Closing the Integration Gap in Criminology: The Case for Criminal Thinking offers a multi -stage model of theory integration that organizes verified risk factors around the construct of criminal thinking to provide an exemplar working paradigm for criminology. In the model, once relevant risk factors have been identified, they are organized into triads —three-variable networks of antecedent, mediating, or moderating effects—and then those triads are combined into clusters of thematically related constructs.

While debate continues to rage over how to handle the burgeoning number of theories in criminology, little significant progress has been made in reducing the number of criminological theories. This book argues that theoretical integration is vital to the continued viability of criminological theory and to the growth and development of criminology as a scientific discipline. It posits that criminal thinking may be useful as a core variable in constructing a useful integrated theory for criminology, and maps out a plan for scholars to organize information for further study.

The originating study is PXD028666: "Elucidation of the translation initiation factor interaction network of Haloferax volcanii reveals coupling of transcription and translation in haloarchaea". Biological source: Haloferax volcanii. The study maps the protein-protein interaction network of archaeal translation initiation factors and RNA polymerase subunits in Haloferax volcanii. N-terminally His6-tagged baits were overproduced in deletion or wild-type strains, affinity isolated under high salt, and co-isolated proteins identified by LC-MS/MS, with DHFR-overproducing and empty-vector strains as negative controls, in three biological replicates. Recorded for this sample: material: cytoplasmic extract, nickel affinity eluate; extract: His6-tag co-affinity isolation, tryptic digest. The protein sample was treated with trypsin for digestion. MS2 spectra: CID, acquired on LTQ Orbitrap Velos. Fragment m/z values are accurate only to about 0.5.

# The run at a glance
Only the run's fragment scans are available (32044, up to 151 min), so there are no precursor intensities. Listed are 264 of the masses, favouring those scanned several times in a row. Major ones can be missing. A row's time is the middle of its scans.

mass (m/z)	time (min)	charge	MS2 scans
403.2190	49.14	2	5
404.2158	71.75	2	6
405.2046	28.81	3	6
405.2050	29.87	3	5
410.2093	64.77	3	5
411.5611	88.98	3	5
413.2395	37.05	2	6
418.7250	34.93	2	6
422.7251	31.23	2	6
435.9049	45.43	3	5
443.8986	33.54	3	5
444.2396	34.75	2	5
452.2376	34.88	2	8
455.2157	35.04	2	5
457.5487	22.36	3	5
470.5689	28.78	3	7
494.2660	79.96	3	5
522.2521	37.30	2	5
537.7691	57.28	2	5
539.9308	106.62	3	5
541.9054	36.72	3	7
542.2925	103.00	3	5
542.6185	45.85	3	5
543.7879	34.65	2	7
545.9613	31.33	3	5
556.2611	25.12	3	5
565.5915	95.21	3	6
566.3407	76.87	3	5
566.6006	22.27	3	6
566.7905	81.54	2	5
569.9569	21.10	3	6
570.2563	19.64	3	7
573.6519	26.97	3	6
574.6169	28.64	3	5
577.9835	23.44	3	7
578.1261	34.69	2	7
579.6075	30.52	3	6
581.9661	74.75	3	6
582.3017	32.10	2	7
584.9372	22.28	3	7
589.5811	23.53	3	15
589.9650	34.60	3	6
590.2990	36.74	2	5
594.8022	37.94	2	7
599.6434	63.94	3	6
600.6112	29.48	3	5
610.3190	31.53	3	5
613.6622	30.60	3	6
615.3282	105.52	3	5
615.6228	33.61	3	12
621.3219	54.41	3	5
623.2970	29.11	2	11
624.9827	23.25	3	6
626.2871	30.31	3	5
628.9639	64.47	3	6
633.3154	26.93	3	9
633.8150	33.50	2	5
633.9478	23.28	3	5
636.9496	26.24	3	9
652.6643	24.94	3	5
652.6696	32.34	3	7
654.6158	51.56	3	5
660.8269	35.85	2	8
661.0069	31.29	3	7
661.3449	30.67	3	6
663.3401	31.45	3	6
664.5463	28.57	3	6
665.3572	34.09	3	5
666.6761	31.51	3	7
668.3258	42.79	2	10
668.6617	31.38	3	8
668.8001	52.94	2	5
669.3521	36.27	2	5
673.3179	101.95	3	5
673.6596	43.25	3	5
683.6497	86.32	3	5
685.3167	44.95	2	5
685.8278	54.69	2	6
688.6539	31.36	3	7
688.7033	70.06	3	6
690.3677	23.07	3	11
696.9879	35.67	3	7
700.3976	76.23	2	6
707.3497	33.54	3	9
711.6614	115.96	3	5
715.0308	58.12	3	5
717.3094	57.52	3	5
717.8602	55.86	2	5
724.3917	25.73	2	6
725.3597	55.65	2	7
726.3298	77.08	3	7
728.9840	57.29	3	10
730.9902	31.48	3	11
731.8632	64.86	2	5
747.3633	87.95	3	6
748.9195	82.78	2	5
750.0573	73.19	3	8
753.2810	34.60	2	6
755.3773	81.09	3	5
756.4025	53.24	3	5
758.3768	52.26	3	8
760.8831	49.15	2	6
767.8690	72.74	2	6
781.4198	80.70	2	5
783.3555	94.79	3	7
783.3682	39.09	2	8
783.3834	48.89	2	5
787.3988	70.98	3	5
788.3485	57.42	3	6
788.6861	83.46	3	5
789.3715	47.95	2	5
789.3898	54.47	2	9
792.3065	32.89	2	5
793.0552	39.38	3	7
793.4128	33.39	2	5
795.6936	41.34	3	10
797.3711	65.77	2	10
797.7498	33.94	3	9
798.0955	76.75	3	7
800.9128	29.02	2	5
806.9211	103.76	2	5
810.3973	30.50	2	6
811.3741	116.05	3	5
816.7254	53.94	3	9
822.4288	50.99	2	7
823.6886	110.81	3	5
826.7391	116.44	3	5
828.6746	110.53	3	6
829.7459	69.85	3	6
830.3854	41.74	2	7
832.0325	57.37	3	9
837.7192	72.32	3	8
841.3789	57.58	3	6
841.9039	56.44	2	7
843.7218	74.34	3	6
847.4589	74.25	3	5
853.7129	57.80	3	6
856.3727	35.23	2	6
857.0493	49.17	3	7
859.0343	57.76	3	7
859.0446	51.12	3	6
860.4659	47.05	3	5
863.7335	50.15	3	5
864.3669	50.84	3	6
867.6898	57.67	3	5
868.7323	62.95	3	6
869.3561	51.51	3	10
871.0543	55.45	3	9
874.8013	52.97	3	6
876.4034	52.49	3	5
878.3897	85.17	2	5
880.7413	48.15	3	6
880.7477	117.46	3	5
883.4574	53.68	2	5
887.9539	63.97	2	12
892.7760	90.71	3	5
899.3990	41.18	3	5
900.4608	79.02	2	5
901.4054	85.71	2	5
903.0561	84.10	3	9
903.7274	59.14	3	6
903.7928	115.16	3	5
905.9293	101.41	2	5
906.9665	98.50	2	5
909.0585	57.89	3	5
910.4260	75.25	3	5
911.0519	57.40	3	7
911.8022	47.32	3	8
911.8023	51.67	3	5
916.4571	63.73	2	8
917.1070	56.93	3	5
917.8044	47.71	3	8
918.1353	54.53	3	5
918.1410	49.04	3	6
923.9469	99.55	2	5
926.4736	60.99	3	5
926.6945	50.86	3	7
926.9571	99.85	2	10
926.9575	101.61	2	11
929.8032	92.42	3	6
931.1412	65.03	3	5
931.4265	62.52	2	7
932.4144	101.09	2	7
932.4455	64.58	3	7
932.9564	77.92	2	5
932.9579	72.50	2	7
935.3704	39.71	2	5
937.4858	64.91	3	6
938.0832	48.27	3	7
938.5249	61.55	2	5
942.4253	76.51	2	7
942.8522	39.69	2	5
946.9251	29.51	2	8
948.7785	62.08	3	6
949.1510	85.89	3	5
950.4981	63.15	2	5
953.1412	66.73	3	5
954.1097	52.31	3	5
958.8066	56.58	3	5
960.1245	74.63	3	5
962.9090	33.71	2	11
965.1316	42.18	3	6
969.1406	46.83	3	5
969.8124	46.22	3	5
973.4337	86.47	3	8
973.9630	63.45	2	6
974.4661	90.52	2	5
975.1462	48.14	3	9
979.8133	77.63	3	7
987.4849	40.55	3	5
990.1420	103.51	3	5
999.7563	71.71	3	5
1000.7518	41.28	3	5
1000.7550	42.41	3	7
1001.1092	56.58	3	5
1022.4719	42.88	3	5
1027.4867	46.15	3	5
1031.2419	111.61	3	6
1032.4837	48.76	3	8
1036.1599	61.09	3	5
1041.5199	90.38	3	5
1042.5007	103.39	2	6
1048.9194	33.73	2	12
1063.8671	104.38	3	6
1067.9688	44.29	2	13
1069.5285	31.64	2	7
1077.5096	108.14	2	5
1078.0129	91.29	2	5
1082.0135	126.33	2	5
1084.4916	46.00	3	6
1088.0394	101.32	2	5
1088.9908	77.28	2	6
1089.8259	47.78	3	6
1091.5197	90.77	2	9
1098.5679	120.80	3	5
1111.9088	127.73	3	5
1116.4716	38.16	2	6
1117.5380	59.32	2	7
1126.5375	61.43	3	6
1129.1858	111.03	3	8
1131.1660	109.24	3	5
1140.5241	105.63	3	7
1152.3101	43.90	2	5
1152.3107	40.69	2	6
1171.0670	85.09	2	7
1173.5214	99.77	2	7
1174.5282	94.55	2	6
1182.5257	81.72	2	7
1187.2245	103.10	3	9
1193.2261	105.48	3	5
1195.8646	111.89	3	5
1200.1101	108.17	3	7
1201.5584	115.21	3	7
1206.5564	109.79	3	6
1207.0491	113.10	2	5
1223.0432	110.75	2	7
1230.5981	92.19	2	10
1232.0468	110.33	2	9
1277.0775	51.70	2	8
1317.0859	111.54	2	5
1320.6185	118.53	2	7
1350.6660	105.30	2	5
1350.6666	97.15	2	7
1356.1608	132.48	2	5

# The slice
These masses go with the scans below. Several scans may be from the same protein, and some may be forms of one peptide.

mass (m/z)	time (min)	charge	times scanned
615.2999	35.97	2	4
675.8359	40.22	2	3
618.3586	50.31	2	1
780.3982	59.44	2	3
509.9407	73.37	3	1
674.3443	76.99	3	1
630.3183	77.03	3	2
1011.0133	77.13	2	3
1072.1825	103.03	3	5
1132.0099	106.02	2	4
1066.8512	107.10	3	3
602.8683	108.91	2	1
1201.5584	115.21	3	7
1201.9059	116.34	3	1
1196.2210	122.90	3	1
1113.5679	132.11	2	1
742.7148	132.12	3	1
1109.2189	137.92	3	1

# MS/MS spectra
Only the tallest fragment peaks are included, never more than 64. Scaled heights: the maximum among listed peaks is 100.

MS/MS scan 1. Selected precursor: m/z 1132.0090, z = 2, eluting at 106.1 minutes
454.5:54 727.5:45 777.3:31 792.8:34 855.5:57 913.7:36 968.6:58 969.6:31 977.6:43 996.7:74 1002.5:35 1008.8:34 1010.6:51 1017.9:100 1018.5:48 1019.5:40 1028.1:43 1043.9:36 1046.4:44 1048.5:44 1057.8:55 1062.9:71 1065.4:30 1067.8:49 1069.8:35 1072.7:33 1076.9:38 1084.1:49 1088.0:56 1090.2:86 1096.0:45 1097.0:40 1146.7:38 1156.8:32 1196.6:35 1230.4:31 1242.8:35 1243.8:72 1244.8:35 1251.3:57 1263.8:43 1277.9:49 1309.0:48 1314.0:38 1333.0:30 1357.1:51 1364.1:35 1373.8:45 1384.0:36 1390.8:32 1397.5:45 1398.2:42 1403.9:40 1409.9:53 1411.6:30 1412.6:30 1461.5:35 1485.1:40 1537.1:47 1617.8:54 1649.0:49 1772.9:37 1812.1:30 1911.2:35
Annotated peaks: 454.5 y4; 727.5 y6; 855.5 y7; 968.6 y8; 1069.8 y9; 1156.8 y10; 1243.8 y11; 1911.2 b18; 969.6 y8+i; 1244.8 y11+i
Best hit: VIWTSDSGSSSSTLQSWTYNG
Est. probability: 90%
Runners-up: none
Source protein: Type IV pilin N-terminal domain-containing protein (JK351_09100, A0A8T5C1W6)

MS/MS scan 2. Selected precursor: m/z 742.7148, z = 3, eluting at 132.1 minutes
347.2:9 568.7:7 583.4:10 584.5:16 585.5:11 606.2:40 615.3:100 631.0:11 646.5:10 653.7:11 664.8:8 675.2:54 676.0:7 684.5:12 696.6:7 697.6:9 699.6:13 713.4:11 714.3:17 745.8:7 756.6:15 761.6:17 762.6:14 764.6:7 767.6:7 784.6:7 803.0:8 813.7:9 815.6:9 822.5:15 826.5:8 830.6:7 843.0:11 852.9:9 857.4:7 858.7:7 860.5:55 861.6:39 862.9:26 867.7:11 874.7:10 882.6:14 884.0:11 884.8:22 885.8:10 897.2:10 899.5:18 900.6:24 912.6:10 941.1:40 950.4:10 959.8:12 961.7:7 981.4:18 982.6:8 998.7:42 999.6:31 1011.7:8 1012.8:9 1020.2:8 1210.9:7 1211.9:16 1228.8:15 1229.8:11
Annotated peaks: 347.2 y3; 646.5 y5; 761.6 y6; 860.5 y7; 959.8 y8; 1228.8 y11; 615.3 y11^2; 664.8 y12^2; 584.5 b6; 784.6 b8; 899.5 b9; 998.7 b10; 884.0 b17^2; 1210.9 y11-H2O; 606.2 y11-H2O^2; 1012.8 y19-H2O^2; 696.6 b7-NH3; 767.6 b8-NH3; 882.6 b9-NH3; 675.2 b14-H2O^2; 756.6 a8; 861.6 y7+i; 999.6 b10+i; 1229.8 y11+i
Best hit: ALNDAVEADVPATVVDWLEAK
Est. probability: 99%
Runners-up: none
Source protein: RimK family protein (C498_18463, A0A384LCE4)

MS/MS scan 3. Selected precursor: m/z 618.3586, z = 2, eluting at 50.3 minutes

The innovative theoretical approach in this book is essential reading for students, academics, and researchers in both criminology and forensic psychology concerned with the reduction of crime via scientific inquiry.

part I|2 pages

Integration in Criminology

chapter Chapter 1|5 pages

An Integrated Theory of Crime

Vital Mission or Fool’s Errand?

chapter Chapter 3|15 pages

The Latent Structure of Crime-Related Constructs

chapter Chapter 4|20 pages

Risk Factors, Triads, and Elaboration

part II|2 pages

Integrating with Criminal Thinking

chapter Chapter 5|6 pages

Lies, Cons, and Carnival Games

Understanding Criminal Thinking

chapter Chapter 6|12 pages

The Mask of Deception

Defining Criminal Thinking

chapter Chapter 7|23 pages

Nature of the Beast

Assessing Criminal Thinking

chapter Chapter 8|18 pages

Criminal Thinking as a Risk Factor

chapter Chapter 9|20 pages

Criminal Thinking in Triads

chapter Chapter 10|17 pages

Criminal Thinking and the Elaboration Process

chapter Chapter 11|18 pages

Applying Integrated Theory

Practice and Policy

chapter Chapter 12|8 pages

You Are What You Think